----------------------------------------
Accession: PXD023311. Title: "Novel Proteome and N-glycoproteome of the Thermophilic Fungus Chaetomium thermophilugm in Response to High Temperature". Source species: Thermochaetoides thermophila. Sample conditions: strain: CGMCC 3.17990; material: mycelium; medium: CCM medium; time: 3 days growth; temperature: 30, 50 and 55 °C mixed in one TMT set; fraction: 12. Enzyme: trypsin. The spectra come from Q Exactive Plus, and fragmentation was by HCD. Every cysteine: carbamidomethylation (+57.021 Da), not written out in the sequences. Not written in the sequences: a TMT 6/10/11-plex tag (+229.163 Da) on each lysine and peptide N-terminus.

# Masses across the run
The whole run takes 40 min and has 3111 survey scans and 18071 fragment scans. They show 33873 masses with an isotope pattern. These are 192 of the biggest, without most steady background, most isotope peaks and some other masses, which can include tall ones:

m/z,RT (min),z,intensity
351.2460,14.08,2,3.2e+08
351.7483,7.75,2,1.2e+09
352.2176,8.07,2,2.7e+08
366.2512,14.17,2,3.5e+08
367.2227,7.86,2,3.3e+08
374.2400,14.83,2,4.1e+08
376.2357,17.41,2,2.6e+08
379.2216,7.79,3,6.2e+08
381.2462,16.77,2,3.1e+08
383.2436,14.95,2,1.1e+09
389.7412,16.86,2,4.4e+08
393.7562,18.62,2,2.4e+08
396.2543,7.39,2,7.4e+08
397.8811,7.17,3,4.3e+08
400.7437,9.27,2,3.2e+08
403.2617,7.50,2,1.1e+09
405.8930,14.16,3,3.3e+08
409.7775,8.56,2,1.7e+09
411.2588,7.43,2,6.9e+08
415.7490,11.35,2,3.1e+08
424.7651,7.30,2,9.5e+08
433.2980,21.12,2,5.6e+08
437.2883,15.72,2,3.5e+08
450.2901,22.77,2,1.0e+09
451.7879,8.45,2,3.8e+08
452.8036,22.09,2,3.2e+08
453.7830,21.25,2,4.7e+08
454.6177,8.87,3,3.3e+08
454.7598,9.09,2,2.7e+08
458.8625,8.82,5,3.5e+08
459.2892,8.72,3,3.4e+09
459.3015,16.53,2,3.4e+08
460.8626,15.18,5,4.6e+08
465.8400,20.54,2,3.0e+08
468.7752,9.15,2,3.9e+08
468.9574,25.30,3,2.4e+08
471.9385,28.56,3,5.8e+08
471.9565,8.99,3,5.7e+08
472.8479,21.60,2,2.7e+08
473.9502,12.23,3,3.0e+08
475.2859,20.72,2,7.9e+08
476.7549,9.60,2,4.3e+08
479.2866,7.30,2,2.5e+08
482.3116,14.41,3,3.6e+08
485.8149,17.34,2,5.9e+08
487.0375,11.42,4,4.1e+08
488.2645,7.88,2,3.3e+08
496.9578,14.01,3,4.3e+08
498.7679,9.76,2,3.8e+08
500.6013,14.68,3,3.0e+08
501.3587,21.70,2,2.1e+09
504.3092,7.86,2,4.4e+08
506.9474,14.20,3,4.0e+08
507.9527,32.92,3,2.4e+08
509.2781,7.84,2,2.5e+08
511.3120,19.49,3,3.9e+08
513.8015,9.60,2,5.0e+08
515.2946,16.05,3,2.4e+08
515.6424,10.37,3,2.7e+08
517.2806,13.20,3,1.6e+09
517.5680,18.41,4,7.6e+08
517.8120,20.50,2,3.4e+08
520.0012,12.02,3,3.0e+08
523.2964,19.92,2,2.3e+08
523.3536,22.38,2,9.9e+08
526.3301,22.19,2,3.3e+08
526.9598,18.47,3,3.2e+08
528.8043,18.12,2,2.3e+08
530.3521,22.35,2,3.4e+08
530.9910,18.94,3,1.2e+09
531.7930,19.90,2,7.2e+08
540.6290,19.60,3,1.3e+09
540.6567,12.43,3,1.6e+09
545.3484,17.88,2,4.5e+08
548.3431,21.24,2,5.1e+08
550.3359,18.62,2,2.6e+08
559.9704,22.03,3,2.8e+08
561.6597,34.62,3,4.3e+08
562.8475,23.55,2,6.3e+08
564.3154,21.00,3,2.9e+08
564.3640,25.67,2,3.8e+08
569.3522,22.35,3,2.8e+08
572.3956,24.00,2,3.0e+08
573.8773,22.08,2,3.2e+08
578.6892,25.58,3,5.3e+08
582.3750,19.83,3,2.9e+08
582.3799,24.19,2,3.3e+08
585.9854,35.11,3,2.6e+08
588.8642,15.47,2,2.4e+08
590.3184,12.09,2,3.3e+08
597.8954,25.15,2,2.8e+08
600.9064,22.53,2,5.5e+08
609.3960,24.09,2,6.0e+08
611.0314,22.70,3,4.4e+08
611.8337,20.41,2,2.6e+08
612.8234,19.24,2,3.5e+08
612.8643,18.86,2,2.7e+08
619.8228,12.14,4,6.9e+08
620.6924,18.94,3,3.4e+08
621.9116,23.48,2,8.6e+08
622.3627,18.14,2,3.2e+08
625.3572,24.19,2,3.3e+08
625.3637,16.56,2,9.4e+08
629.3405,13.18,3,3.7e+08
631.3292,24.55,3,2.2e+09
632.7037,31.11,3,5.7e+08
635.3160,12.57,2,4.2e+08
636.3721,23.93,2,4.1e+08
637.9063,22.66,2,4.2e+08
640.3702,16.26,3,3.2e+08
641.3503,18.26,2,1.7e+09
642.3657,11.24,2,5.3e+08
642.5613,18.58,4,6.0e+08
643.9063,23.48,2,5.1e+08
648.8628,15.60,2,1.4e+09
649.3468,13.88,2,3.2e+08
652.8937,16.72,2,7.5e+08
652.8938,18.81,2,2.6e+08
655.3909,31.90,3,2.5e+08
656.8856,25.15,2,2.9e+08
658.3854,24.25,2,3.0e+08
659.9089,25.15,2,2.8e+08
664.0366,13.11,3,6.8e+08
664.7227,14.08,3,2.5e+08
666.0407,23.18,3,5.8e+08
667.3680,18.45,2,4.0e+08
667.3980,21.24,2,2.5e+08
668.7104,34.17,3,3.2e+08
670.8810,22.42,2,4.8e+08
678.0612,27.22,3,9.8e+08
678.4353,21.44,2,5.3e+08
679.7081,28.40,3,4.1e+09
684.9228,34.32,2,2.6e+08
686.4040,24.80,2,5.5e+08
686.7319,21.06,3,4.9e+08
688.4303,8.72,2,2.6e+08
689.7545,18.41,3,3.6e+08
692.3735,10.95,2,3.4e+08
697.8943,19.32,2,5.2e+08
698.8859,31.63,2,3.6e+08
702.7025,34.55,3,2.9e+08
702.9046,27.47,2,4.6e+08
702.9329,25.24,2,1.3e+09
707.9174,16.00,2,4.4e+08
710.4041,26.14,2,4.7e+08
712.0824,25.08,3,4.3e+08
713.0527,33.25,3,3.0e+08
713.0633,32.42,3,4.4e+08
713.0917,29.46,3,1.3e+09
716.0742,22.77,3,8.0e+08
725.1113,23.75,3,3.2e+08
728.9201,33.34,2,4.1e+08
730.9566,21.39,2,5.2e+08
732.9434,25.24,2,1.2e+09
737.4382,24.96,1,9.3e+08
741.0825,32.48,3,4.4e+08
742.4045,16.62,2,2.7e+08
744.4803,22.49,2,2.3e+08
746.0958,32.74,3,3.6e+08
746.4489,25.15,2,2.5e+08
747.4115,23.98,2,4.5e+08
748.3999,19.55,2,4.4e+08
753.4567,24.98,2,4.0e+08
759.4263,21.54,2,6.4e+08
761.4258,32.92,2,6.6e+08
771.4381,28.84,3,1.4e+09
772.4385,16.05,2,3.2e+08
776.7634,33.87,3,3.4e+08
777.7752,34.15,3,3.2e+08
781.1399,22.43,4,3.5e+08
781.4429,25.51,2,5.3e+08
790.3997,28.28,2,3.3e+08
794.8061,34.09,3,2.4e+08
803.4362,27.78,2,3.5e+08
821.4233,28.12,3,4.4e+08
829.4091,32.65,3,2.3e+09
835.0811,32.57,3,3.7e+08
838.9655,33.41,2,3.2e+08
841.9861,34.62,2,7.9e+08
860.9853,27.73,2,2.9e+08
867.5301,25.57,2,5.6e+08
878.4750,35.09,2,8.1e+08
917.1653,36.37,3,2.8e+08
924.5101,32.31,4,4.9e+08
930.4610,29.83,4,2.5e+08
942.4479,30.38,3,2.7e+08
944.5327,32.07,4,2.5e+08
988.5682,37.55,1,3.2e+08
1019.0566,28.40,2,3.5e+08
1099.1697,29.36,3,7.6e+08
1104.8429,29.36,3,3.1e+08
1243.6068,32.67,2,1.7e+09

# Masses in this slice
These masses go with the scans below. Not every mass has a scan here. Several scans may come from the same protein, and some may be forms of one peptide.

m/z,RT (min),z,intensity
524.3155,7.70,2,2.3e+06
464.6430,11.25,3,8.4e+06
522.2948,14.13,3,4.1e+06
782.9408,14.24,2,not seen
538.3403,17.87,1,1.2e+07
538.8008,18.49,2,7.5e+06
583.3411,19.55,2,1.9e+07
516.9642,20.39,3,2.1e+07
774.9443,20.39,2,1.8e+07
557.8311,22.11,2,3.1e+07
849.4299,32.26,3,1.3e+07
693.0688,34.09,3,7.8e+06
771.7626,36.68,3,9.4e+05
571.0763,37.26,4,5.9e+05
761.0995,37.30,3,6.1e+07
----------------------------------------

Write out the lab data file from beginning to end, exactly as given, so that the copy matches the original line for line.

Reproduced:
Accession: PXD023311. Title: "Novel Proteome and N-glycoproteome of the Thermophilic Fungus Chaetomium thermophilugm in Response to High Temperature". Source species: Thermochaetoides thermophila. Sample conditions: strain: CGMCC 3.17990; material: mycelium; medium: CCM medium; time: 3 days growth; temperature: 30, 50 and 55 °C mixed in one TMT set; fraction: 12. Enzyme: trypsin. The spectra come from Q Exactive Plus, and fragmentation was by HCD. Every cysteine: carbamidomethylation (+57.021 Da), not written out in the sequences. Not written in the sequences: a TMT 6/10/11-plex tag (+229.163 Da) on each lysine and peptide N-terminus.

# Masses across the run
The whole run takes 40 min and has 3111 survey scans and 18071 fragment scans. They show 33873 masses with an isotope pattern. These are 192 of the biggest, without most steady background, most isotope peaks and some other masses, which can include tall ones:

m/z,RT (min),z,intensity
351.2460,14.08,2,3.2e+08
351.7483,7.75,2,1.2e+09
352.2176,8.07,2,2.7e+08
366.2512,14.17,2,3.5e+08
367.2227,7.86,2,3.3e+08
374.2400,14.83,2,4.1e+08
376.2357,17.41,2,2.6e+08
379.2216,7.79,3,6.2e+08
381.2462,16.77,2,3.1e+08
383.2436,14.95,2,1.1e+09
389.7412,16.86,2,4.4e+08
393.7562,18.62,2,2.4e+08
396.2543,7.39,2,7.4e+08
397.8811,7.17,3,4.3e+08
400.7437,9.27,2,3.2e+08
403.2617,7.50,2,1.1e+09
405.8930,14.16,3,3.3e+08
409.7775,8.56,2,1.7e+09
411.2588,7.43,2,6.9e+08
415.7490,11.35,2,3.1e+08
424.7651,7.30,2,9.5e+08
433.2980,21.12,2,5.6e+08
437.2883,15.72,2,3.5e+08
450.2901,22.77,2,1.0e+09
451.7879,8.45,2,3.8e+08
452.8036,22.09,2,3.2e+08
453.7830,21.25,2,4.7e+08
454.6177,8.87,3,3.3e+08
454.7598,9.09,2,2.7e+08
458.8625,8.82,5,3.5e+08
459.2892,8.72,3,3.4e+09
459.3015,16.53,2,3.4e+08
460.8626,15.18,5,4.6e+08
465.8400,20.54,2,3.0e+08
468.7752,9.15,2,3.9e+08
468.9574,25.30,3,2.4e+08
471.9385,28.56,3,5.8e+08
471.9565,8.99,3,5.7e+08
472.8479,21.60,2,2.7e+08
473.9502,12.23,3,3.0e+08
475.2859,20.72,2,7.9e+08
476.7549,9.60,2,4.3e+08
479.2866,7.30,2,2.5e+08
482.3116,14.41,3,3.6e+08
485.8149,17.34,2,5.9e+08
487.0375,11.42,4,4.1e+08
488.2645,7.88,2,3.3e+08
496.9578,14.01,3,4.3e+08
498.7679,9.76,2,3.8e+08
500.6013,14.68,3,3.0e+08
501.3587,21.70,2,2.1e+09
504.3092,7.86,2,4.4e+08
506.9474,14.20,3,4.0e+08
507.9527,32.92,3,2.4e+08
509.2781,7.84,2,2.5e+08
511.3120,19.49,3,3.9e+08
513.8015,9.60,2,5.0e+08
515.2946,16.05,3,2.4e+08
515.6424,10.37,3,2.7e+08
517.2806,13.20,3,1.6e+09
517.5680,18.41,4,7.6e+08
517.8120,20.50,2,3.4e+08
520.0012,12.02,3,3.0e+08
523.2964,19.92,2,2.3e+08
523.3536,22.38,2,9.9e+08
526.3301,22.19,2,3.3e+08
526.9598,18.47,3,3.2e+08
528.8043,18.12,2,2.3e+08
530.3521,22.35,2,3.4e+08
530.9910,18.94,3,1.2e+09
531.7930,19.90,2,7.2e+08
540.6290,19.60,3,1.3e+09
540.6567,12.43,3,1.6e+09
545.3484,17.88,2,4.5e+08
548.3431,21.24,2,5.1e+08
550.3359,18.62,2,2.6e+08
559.9704,22.03,3,2.8e+08
561.6597,34.62,3,4.3e+08
562.8475,23.55,2,6.3e+08
564.3154,21.00,3,2.9e+08
564.3640,25.67,2,3.8e+08
569.3522,22.35,3,2.8e+08
572.3956,24.00,2,3.0e+08
573.8773,22.08,2,3.2e+08
578.6892,25.58,3,5.3e+08
582.3750,19.83,3,2.9e+08
582.3799,24.19,2,3.3e+08
585.9854,35.11,3,2.6e+08
588.8642,15.47,2,2.4e+08
590.3184,12.09,2,3.3e+08
597.8954,25.15,2,2.8e+08
600.9064,22.53,2,5.5e+08
609.3960,24.09,2,6.0e+08
611.0314,22.70,3,4.4e+08
611.8337,20.41,2,2.6e+08
612.8234,19.24,2,3.5e+08
612.8643,18.86,2,2.7e+08
619.8228,12.14,4,6.9e+08
620.6924,18.94,3,3.4e+08
621.9116,23.48,2,8.6e+08
622.3627,18.14,2,3.2e+08
625.3572,24.19,2,3.3e+08
625.3637,16.56,2,9.4e+08
629.3405,13.18,3,3.7e+08
631.3292,24.55,3,2.2e+09
632.7037,31.11,3,5.7e+08
635.3160,12.57,2,4.2e+08
636.3721,23.93,2,4.1e+08
637.9063,22.66,2,4.2e+08
640.3702,16.26,3,3.2e+08
641.3503,18.26,2,1.7e+09
642.3657,11.24,2,5.3e+08
642.5613,18.58,4,6.0e+08
643.9063,23.48,2,5.1e+08
648.8628,15.60,2,1.4e+09
649.3468,13.88,2,3.2e+08
652.8937,16.72,2,7.5e+08
652.8938,18.81,2,2.6e+08
655.3909,31.90,3,2.5e+08
656.8856,25.15,2,2.9e+08
658.3854,24.25,2,3.0e+08
659.9089,25.15,2,2.8e+08
664.0366,13.11,3,6.8e+08
664.7227,14.08,3,2.5e+08
666.0407,23.18,3,5.8e+08
667.3680,18.45,2,4.0e+08
667.3980,21.24,2,2.5e+08
668.7104,34.17,3,3.2e+08
670.8810,22.42,2,4.8e+08
678.0612,27.22,3,9.8e+08
678.4353,21.44,2,5.3e+08
679.7081,28.40,3,4.1e+09
684.9228,34.32,2,2.6e+08
686.4040,24.80,2,5.5e+08
686.7319,21.06,3,4.9e+08
688.4303,8.72,2,2.6e+08
689.7545,18.41,3,3.6e+08
692.3735,10.95,2,3.4e+08
697.8943,19.32,2,5.2e+08
698.8859,31.63,2,3.6e+08
702.7025,34.55,3,2.9e+08
702.9046,27.47,2,4.6e+08
702.9329,25.24,2,1.3e+09
707.9174,16.00,2,4.4e+08
710.4041,26.14,2,4.7e+08
712.0824,25.08,3,4.3e+08
713.0527,33.25,3,3.0e+08
713.0633,32.42,3,4.4e+08
713.0917,29.46,3,1.3e+09
716.0742,22.77,3,8.0e+08
725.1113,23.75,3,3.2e+08
728.9201,33.34,2,4.1e+08
730.9566,21.39,2,5.2e+08
732.9434,25.24,2,1.2e+09
737.4382,24.96,1,9.3e+08
741.0825,32.48,3,4.4e+08
742.4045,16.62,2,2.7e+08
744.4803,22.49,2,2.3e+08
746.0958,32.74,3,3.6e+08
746.4489,25.15,2,2.5e+08
747.4115,23.98,2,4.5e+08
748.3999,19.55,2,4.4e+08
753.4567,24.98,2,4.0e+08
759.4263,21.54,2,6.4e+08
761.4258,32.92,2,6.6e+08
771.4381,28.84,3,1.4e+09
772.4385,16.05,2,3.2e+08
776.7634,33.87,3,3.4e+08
777.7752,34.15,3,3.2e+08
781.1399,22.43,4,3.5e+08
781.4429,25.51,2,5.3e+08
790.3997,28.28,2,3.3e+08
794.8061,34.09,3,2.4e+08
803.4362,27.78,2,3.5e+08
821.4233,28.12,3,4.4e+08
829.4091,32.65,3,2.3e+09
835.0811,32.57,3,3.7e+08
838.9655,33.41,2,3.2e+08
841.9861,34.62,2,7.9e+08
860.9853,27.73,2,2.9e+08
867.5301,25.57,2,5.6e+08
878.4750,35.09,2,8.1e+08
917.1653,36.37,3,2.8e+08
924.5101,32.31,4,4.9e+08
930.4610,29.83,4,2.5e+08
942.4479,30.38,3,2.7e+08
944.5327,32.07,4,2.5e+08
988.5682,37.55,1,3.2e+08
1019.0566,28.40,2,3.5e+08
1099.1697,29.36,3,7.6e+08
1104.8429,29.36,3,3.1e+08
1243.6068,32.67,2,1.7e+09

# Masses in this slice
These masses go with the scans below. Not every mass has a scan here. Several scans may come from the same protein, and some may be forms of one peptide.

m/z,RT (min),z,intensity
524.3155,7.70,2,2.3e+06
464.6430,11.25,3,8.4e+06
522.2948,14.13,3,4.1e+06
782.9408,14.24,2,not seen
538.3403,17.87,1,1.2e+07
538.8008,18.49,2,7.5e+06
583.3411,19.55,2,1.9e+07
516.9642,20.39,3,2.1e+07
774.9443,20.39,2,1.8e+07
557.8311,22.11,2,3.1e+07
849.4299,32.26,3,1.3e+07
693.0688,34.09,3,7.8e+06
771.7626,36.68,3,9.4e+05
571.0763,37.26,4,5.9e+05
761.0995,37.30,3,6.1e+07